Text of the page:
By Sebastian Rave, from issue 9 of Socialist World, ISA’s theoretical journal.
The mass demonstrations at the beginning of the Russian invasion, with hundreds of thousands at anti-war demonstrations worldwide, were a great show of solidarity with the people of Ukraine attacked in a brutal invasion. They also gave confidence to anti-war activists in Russia, who bravely defied the repression for weeks. In the initial resistance against the occupation, the Ukrainian masses also played a major role in acts of civil disobedience, like farmers stealing Russian tanks or in unarmed protesters blocking the path of occupying tanks with just their bodies.
But the masses were pushed into the background. In Russia, the regime was able to suppress the movement. In Ukraine, society was militarized, and the fight against the occupation was taken over by the military, heavily armed by NATO allies, and ultimately serving the interests of Ukrainian oligarchs aligned with Western imperialism. In the NATO countries, the bulk of prominent left parties and figures supported every weapons shipment in the name of helping the Ukrainian people and winning self-determination. Of course, the struggle for self-determination is one element of this war. And the wish of Ukrainian people to decide their own fate plays a big role in keeping up the morale of the soldiers that are justifiably seeking to defend their homes.
But it would be naive to believe that all the military aid by NATO members to Ukraine has the goal of Ukrainian independence, human rights, and peace. Every weapon and every penny of financial aid will be recorded, and once the war is over, an invoice will come that maintains Ukraine’s dependence on their “helpful” allies. Instead of self-determination by Ukraine, NATO members want to make sure that there will be a bridgehead right on the border to the Russian rival. That is the motivation of NATO allies, not “democracy” or even the fight against “imperialism” — they just have their own imperialist interests that clash with that of other competing imperialist powers such as Russia.
The main axis of global relations is the conflict between the two superpowers, the U.S. and China and the blocs associated with them, which are competing over geopolitical influence, markets, resources, and capital. These inter-imperialist tensions have increased in the last years of crisis and are the driving force behind the bloody war. The New Cold War is the defining feature of the period we’re living in, and the war in Ukraine is only its first battlefield.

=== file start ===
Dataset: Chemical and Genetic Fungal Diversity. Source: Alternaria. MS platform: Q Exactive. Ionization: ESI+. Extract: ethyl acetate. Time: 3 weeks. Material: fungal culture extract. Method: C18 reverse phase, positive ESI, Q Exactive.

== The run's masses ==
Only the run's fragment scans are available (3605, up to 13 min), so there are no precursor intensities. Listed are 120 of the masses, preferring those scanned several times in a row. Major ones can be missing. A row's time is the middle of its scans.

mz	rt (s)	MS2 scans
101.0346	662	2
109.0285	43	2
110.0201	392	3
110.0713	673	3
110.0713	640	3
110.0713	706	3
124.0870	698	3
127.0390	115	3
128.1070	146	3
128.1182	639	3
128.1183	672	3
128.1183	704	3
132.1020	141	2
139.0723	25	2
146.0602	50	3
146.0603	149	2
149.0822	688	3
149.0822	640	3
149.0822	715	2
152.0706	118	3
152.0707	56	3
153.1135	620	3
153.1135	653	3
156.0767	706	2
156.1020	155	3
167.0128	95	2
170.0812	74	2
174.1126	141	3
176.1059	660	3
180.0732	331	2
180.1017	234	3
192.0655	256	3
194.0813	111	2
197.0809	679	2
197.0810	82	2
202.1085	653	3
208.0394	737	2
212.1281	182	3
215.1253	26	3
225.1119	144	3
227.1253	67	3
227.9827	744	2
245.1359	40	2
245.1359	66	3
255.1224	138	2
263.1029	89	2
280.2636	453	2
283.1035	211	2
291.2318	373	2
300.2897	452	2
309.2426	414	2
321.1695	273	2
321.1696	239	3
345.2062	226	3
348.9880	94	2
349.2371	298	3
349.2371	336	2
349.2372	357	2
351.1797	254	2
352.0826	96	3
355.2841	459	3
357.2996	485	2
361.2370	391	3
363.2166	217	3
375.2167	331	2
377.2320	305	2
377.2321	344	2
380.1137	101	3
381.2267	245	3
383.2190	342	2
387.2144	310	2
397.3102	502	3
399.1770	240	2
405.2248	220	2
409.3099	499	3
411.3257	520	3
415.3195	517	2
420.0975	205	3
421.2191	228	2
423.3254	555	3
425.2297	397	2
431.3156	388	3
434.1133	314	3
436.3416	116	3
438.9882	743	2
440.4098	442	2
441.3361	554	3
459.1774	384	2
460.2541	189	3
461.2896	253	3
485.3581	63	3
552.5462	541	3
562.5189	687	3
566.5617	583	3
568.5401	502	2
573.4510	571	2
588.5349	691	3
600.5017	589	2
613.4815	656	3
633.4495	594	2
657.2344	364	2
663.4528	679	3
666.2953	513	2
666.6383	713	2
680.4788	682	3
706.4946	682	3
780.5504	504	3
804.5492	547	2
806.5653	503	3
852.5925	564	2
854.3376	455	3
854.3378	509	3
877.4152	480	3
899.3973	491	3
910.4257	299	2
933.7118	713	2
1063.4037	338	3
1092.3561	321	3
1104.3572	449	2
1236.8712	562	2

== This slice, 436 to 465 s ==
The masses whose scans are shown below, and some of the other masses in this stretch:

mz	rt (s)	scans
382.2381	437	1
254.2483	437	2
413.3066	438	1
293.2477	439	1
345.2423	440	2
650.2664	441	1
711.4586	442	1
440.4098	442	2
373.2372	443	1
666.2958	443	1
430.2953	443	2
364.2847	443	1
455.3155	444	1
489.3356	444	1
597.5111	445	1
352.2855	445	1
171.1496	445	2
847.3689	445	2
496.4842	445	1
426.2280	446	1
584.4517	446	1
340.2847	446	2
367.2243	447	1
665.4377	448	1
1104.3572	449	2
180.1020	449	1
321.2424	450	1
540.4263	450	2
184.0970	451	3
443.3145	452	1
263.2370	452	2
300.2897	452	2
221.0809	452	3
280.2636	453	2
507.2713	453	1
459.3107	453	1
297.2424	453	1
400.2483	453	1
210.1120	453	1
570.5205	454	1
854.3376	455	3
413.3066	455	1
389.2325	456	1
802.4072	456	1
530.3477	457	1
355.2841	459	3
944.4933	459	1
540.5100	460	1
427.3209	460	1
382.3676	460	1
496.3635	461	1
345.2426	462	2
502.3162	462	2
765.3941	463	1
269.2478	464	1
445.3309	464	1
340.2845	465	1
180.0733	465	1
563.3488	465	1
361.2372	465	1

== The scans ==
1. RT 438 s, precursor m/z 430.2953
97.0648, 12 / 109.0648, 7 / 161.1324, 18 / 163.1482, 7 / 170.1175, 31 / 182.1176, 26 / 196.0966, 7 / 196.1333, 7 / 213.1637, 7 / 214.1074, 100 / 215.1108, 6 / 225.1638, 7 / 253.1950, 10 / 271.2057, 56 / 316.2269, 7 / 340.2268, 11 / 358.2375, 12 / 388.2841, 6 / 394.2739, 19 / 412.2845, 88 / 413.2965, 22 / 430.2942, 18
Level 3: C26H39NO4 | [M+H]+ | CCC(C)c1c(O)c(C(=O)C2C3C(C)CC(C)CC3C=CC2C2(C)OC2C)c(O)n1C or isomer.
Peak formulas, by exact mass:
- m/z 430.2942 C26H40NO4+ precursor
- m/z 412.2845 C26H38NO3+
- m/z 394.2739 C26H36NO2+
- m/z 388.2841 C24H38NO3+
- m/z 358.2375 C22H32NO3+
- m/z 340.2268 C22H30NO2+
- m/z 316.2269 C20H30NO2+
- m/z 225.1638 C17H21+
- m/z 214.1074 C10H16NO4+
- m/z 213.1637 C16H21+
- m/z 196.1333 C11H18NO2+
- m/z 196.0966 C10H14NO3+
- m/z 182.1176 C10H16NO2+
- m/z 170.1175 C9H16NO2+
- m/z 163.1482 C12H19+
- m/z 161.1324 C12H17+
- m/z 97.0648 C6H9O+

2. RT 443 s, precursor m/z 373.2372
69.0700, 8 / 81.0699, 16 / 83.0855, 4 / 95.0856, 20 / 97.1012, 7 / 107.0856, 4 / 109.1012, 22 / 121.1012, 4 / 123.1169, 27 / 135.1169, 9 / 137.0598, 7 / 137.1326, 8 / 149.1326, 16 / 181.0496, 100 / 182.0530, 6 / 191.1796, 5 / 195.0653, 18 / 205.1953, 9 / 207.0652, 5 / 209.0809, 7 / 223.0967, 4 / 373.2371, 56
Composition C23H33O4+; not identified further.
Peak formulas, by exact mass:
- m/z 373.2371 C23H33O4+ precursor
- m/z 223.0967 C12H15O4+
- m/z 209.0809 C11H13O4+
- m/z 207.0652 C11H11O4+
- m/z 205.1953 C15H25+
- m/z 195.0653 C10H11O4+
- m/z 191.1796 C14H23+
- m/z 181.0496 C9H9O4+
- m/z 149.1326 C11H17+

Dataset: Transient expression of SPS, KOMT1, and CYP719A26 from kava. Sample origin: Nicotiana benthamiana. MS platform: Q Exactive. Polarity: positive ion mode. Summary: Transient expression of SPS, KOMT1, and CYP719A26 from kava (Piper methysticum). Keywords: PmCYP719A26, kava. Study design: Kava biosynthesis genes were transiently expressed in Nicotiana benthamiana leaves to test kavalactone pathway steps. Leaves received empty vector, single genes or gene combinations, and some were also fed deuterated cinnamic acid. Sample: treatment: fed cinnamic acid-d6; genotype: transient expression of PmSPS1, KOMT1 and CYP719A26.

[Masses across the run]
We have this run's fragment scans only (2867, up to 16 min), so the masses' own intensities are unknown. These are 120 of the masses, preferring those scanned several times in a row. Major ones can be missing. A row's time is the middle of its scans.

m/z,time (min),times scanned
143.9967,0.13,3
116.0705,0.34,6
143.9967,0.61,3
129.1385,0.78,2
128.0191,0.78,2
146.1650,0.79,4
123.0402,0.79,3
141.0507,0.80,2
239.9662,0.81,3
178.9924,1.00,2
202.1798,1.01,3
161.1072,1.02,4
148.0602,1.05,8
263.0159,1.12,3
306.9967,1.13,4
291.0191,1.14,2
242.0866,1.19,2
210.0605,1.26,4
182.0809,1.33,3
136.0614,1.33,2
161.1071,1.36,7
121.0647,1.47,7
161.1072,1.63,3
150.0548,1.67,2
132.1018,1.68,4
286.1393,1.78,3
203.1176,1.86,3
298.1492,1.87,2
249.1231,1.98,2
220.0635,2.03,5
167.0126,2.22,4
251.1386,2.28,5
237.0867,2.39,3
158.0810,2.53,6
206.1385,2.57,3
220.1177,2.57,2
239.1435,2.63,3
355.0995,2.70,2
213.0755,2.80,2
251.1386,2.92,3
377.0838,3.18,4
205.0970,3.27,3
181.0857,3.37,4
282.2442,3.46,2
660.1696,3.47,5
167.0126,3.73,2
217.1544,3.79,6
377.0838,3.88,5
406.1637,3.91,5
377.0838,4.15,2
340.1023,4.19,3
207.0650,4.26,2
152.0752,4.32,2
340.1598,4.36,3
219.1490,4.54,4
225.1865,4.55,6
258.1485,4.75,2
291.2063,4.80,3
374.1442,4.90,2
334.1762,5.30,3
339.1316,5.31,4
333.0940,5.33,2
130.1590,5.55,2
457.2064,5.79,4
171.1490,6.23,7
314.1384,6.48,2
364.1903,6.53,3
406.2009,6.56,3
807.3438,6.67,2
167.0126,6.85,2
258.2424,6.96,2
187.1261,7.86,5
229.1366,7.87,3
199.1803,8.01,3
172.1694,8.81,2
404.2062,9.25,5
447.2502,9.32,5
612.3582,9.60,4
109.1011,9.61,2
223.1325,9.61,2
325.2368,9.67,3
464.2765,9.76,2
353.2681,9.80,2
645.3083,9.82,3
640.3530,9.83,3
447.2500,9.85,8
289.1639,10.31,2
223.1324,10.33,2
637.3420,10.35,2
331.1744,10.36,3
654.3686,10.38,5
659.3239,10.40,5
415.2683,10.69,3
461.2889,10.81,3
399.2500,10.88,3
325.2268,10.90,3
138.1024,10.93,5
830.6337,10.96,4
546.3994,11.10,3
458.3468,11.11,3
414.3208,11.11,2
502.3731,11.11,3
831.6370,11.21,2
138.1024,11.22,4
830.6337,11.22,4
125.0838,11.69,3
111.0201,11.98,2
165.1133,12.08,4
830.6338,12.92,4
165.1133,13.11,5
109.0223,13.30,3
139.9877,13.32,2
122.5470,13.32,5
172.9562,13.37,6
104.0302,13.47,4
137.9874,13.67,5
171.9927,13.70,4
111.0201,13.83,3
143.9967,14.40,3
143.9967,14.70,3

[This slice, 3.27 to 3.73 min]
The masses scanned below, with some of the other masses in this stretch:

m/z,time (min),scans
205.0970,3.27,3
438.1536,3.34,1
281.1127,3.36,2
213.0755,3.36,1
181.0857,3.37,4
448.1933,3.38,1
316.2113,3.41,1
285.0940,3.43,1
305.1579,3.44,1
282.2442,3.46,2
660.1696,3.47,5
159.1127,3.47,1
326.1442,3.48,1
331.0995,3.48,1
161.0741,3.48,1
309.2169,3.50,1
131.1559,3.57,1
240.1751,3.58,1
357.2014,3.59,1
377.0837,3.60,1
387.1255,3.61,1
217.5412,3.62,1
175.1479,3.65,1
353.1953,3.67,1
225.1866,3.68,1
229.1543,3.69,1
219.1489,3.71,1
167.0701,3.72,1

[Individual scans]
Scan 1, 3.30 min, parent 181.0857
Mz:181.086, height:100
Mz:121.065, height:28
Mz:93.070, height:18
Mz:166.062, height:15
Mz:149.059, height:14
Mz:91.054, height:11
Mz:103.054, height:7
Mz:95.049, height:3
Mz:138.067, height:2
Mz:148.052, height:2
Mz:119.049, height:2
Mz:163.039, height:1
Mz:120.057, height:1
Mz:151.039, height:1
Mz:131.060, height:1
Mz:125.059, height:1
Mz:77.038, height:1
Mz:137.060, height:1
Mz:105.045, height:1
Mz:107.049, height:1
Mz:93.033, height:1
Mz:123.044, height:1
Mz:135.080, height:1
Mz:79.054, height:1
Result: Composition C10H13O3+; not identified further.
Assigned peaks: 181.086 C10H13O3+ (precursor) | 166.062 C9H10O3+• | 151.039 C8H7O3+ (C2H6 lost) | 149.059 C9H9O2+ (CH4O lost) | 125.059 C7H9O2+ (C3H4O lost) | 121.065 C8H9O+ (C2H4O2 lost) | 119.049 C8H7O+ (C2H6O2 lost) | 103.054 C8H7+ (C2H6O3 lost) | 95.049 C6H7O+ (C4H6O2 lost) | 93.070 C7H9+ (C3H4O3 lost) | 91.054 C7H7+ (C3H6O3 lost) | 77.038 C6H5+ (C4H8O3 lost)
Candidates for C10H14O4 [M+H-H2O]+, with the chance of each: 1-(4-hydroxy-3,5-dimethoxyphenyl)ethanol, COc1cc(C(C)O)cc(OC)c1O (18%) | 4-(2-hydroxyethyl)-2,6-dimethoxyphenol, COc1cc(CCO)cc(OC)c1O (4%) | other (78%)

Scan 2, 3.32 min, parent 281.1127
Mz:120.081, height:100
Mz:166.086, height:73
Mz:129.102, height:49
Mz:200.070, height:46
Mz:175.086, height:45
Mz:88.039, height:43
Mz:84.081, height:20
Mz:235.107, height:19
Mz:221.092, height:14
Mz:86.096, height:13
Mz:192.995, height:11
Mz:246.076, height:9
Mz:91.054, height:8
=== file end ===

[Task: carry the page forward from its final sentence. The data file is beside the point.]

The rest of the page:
How to Not Fight U.S. Imperialism
Some believe, and this is a position that is even dominant in parts of the neocolonial world, that everything that questions the dominance of U.S. imperialism is a step forward. This is an understandable sentiment, given the history of U.S. interventions, its orchestrated coups, and its brutal wars from Vietnam to Iraq. Many workers are rightfully concerned about NATO expansion and harbour a healthy scepticism towards their rhetoric of “freedom and human rights,” terms that time and time again have served as ideological cover for imperialist plunder and slaughter.
But the people in Hong Kong or the Uyghurs in Xinjiang know that imperialism doesn’t have to come with “stars and stripes.” And the same goes for those in Chechnya, Syria, or now Ukraine, all of whom have been brutalized by a different brand of imperialism. Downplaying or even defending the crimes of Chinese and Russian imperialism will alienate those that suffer the consequences of their policies on a daily basis. This inevitably weakens an international movement’s ability to make vital connections with anti-war activists in Russia, who proved their bravery when they went to the streets defying police repression, and many of whom eventually had to flee their country.
Some may concede that such regimes are far from perfect but argue the benefits of a “multipolar world order” — but how would it be better than a unipolar one? China’s ambitions are not different from those of America. Their interest is not world peace, but dominance over their competitors. They don’t want to liberate the neo-colonies that are now exploited by European or American imperialism, they want to continue the exploitation under their flag and obtain the spoils. Yes, U.S. imperialism needs to be rebuffed — but nothing is won if you simply replace one imperialist ruler with another one.
What is wrong, yet understandable from the viewpoint of leftists in neocolonial countries, becomes bizarre and dangerous coming from leftists in NATO countries. In her speech at one of the traditional Easter peace demonstrations in Potsdam, Sevim Dağdelen, MP of the left party in Germany DIE LINKE, went as far as classifying Germany’s ruling class as a “comprador-bourgeoisie”, i.e. a capitalist class that doesn’t follow its own interests, but is a complete vassal to U.S. imperialism. This gross underestimation of the independent role that German imperialism plays is hazardous, as it leaves the door wide open for right-wing and nationalist elements who want a stronger and more aggressive German imperialism.